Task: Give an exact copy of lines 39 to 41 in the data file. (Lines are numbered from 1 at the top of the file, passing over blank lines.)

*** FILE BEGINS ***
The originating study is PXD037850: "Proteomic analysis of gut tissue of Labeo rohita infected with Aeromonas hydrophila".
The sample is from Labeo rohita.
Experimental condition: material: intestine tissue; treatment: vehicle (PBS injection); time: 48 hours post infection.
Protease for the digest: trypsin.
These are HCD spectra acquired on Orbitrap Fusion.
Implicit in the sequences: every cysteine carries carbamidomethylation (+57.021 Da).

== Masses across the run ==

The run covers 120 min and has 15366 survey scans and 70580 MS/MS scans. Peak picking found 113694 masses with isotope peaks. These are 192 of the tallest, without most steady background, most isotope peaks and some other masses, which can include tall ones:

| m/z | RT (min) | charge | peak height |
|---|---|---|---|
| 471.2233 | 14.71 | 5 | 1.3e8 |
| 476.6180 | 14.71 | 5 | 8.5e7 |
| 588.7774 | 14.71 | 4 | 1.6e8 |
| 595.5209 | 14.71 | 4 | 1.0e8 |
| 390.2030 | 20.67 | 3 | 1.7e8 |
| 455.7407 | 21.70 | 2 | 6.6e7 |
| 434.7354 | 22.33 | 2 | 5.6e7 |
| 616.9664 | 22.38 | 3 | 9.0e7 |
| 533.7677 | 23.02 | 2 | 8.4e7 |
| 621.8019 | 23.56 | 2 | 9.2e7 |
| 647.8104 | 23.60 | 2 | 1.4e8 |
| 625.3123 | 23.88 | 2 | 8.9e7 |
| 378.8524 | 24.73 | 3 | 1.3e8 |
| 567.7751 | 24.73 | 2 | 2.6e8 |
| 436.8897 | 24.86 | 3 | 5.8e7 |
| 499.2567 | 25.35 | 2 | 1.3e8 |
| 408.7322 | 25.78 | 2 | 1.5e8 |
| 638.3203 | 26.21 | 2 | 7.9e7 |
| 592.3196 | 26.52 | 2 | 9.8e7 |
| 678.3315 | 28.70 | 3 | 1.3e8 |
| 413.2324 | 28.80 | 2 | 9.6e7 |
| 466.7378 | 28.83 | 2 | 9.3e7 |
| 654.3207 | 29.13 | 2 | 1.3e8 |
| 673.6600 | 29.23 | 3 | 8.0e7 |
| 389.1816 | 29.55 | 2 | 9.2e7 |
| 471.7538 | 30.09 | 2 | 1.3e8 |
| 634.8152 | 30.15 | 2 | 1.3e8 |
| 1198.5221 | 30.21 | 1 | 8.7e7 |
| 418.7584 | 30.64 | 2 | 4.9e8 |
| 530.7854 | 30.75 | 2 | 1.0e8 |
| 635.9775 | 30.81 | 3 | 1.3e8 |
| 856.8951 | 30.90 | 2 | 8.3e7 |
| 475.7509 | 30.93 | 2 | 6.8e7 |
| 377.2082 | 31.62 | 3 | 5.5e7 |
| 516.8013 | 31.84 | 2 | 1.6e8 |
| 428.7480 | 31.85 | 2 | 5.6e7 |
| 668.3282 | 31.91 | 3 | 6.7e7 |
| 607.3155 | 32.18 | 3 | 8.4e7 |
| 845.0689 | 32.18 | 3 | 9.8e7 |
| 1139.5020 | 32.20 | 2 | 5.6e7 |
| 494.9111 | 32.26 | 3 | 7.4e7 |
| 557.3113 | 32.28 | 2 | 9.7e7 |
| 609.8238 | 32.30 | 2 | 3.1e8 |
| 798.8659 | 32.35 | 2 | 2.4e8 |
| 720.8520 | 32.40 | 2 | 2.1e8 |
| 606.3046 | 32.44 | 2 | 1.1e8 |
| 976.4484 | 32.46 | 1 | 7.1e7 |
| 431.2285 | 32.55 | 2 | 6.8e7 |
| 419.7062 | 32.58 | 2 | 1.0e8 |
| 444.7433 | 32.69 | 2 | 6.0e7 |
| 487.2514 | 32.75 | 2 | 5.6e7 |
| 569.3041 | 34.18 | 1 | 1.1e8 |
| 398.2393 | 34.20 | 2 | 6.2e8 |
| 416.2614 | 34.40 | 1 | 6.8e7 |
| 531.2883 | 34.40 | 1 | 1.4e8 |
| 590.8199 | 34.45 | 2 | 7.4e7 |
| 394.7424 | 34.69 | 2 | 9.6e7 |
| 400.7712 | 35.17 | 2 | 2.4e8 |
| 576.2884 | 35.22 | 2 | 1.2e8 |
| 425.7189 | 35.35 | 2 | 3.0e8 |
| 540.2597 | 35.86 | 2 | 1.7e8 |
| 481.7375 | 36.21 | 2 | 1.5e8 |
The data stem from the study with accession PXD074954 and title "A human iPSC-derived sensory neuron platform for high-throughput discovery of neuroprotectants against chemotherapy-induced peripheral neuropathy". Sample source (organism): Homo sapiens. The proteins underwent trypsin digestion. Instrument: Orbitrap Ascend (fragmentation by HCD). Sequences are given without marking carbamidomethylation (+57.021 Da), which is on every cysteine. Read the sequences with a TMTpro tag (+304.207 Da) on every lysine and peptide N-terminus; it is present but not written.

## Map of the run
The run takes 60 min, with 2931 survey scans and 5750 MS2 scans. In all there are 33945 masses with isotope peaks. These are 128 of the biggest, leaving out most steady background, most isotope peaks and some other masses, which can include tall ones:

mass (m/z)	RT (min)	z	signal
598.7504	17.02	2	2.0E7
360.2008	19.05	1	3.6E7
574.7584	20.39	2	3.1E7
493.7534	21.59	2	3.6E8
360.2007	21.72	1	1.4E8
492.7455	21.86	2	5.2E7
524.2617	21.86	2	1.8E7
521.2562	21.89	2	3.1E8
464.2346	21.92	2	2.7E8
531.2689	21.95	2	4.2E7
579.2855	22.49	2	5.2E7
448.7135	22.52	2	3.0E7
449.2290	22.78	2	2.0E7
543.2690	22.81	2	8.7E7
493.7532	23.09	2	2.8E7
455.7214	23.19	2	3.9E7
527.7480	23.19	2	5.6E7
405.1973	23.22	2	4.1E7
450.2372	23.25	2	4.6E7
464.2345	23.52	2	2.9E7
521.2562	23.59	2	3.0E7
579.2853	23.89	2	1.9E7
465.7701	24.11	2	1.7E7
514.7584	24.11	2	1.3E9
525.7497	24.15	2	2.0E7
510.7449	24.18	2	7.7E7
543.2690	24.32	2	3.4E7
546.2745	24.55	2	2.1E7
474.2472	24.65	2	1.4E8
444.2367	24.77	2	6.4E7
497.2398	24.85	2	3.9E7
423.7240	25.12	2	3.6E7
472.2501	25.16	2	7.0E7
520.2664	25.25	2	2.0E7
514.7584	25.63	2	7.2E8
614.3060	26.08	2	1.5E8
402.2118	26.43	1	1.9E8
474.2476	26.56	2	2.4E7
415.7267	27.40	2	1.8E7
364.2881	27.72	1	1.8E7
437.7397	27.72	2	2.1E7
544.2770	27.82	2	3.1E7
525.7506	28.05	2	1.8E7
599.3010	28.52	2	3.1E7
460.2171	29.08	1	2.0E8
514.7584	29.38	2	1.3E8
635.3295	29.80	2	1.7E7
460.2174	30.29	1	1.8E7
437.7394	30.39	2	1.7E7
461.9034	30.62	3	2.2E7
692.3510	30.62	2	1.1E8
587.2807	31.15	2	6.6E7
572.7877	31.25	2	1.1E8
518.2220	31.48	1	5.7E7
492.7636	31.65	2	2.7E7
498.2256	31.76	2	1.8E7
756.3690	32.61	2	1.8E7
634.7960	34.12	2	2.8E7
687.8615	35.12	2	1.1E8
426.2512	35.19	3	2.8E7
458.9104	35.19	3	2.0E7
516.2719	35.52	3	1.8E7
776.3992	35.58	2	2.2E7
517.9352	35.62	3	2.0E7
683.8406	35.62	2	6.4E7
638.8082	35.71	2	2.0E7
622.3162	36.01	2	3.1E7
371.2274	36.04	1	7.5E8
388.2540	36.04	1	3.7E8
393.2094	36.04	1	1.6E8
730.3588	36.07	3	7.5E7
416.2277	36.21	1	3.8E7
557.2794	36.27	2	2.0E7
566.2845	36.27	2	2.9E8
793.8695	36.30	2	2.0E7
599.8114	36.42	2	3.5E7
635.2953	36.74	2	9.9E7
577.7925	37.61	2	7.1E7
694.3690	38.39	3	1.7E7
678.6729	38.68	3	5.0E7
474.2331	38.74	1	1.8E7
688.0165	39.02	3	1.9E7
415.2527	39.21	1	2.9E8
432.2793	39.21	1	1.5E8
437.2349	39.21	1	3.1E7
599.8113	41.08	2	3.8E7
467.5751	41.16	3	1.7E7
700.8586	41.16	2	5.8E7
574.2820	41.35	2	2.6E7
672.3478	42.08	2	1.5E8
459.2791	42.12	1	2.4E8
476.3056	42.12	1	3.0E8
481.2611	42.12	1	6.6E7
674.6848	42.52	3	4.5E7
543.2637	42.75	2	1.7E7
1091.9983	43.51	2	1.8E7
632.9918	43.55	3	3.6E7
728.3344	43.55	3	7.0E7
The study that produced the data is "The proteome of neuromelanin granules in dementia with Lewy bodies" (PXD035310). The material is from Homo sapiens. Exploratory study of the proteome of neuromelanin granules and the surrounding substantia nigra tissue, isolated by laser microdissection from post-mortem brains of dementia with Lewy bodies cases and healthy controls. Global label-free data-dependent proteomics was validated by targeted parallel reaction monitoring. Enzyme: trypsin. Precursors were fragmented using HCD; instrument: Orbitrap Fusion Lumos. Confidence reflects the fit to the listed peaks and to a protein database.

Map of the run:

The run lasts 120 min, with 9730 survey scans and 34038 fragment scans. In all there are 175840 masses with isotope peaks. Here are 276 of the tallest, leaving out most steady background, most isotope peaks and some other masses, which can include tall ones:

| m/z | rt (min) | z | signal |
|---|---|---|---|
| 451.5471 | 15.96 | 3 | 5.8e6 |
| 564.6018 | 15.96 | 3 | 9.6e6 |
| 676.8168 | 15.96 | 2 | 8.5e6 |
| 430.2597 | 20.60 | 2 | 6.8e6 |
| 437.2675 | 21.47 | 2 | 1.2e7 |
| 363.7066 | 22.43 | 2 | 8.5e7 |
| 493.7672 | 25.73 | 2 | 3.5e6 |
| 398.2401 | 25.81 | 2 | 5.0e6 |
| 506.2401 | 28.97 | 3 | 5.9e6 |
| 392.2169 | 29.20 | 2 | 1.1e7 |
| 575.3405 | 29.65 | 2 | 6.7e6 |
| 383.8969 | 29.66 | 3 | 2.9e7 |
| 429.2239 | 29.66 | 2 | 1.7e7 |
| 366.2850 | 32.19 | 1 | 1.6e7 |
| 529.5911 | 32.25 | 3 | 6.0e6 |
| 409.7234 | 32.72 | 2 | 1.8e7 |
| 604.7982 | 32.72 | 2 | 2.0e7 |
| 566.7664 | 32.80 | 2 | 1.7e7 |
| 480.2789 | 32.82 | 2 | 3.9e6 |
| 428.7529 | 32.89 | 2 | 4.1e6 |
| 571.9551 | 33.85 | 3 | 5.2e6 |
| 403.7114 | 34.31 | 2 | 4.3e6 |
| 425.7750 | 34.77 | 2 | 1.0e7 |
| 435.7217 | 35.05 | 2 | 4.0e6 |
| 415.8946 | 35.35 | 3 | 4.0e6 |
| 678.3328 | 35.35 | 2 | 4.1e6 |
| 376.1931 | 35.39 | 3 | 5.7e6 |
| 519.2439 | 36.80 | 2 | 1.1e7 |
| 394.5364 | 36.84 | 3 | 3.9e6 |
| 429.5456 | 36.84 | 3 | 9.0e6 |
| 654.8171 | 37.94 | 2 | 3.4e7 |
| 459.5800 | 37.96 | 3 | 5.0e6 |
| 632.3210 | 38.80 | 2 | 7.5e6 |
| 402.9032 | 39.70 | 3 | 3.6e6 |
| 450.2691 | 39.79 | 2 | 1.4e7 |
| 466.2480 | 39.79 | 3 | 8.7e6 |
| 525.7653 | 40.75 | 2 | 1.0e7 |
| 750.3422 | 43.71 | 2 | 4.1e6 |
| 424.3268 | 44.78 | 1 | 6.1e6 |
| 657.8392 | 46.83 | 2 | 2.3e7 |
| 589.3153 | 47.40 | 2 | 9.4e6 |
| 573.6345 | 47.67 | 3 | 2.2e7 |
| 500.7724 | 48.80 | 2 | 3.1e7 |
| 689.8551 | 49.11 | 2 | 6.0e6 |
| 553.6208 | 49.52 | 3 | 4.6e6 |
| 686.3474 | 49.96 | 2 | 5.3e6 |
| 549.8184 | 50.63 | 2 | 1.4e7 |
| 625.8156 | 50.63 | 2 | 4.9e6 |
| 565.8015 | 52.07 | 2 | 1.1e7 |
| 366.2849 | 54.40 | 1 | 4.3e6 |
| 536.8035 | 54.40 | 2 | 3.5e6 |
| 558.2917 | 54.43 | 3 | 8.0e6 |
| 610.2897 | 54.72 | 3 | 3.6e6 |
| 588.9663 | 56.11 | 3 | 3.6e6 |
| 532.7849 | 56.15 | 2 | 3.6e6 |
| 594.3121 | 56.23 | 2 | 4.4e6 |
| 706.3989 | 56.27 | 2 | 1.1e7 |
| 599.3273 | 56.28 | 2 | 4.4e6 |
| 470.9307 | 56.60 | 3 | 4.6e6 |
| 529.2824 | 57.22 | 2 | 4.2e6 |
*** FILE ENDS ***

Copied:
| 418.7584 | 30.64 | 2 | 4.9e8 |
| 530.7854 | 30.75 | 2 | 1.0e8 |
| 635.9775 | 30.81 | 3 | 1.3e8 |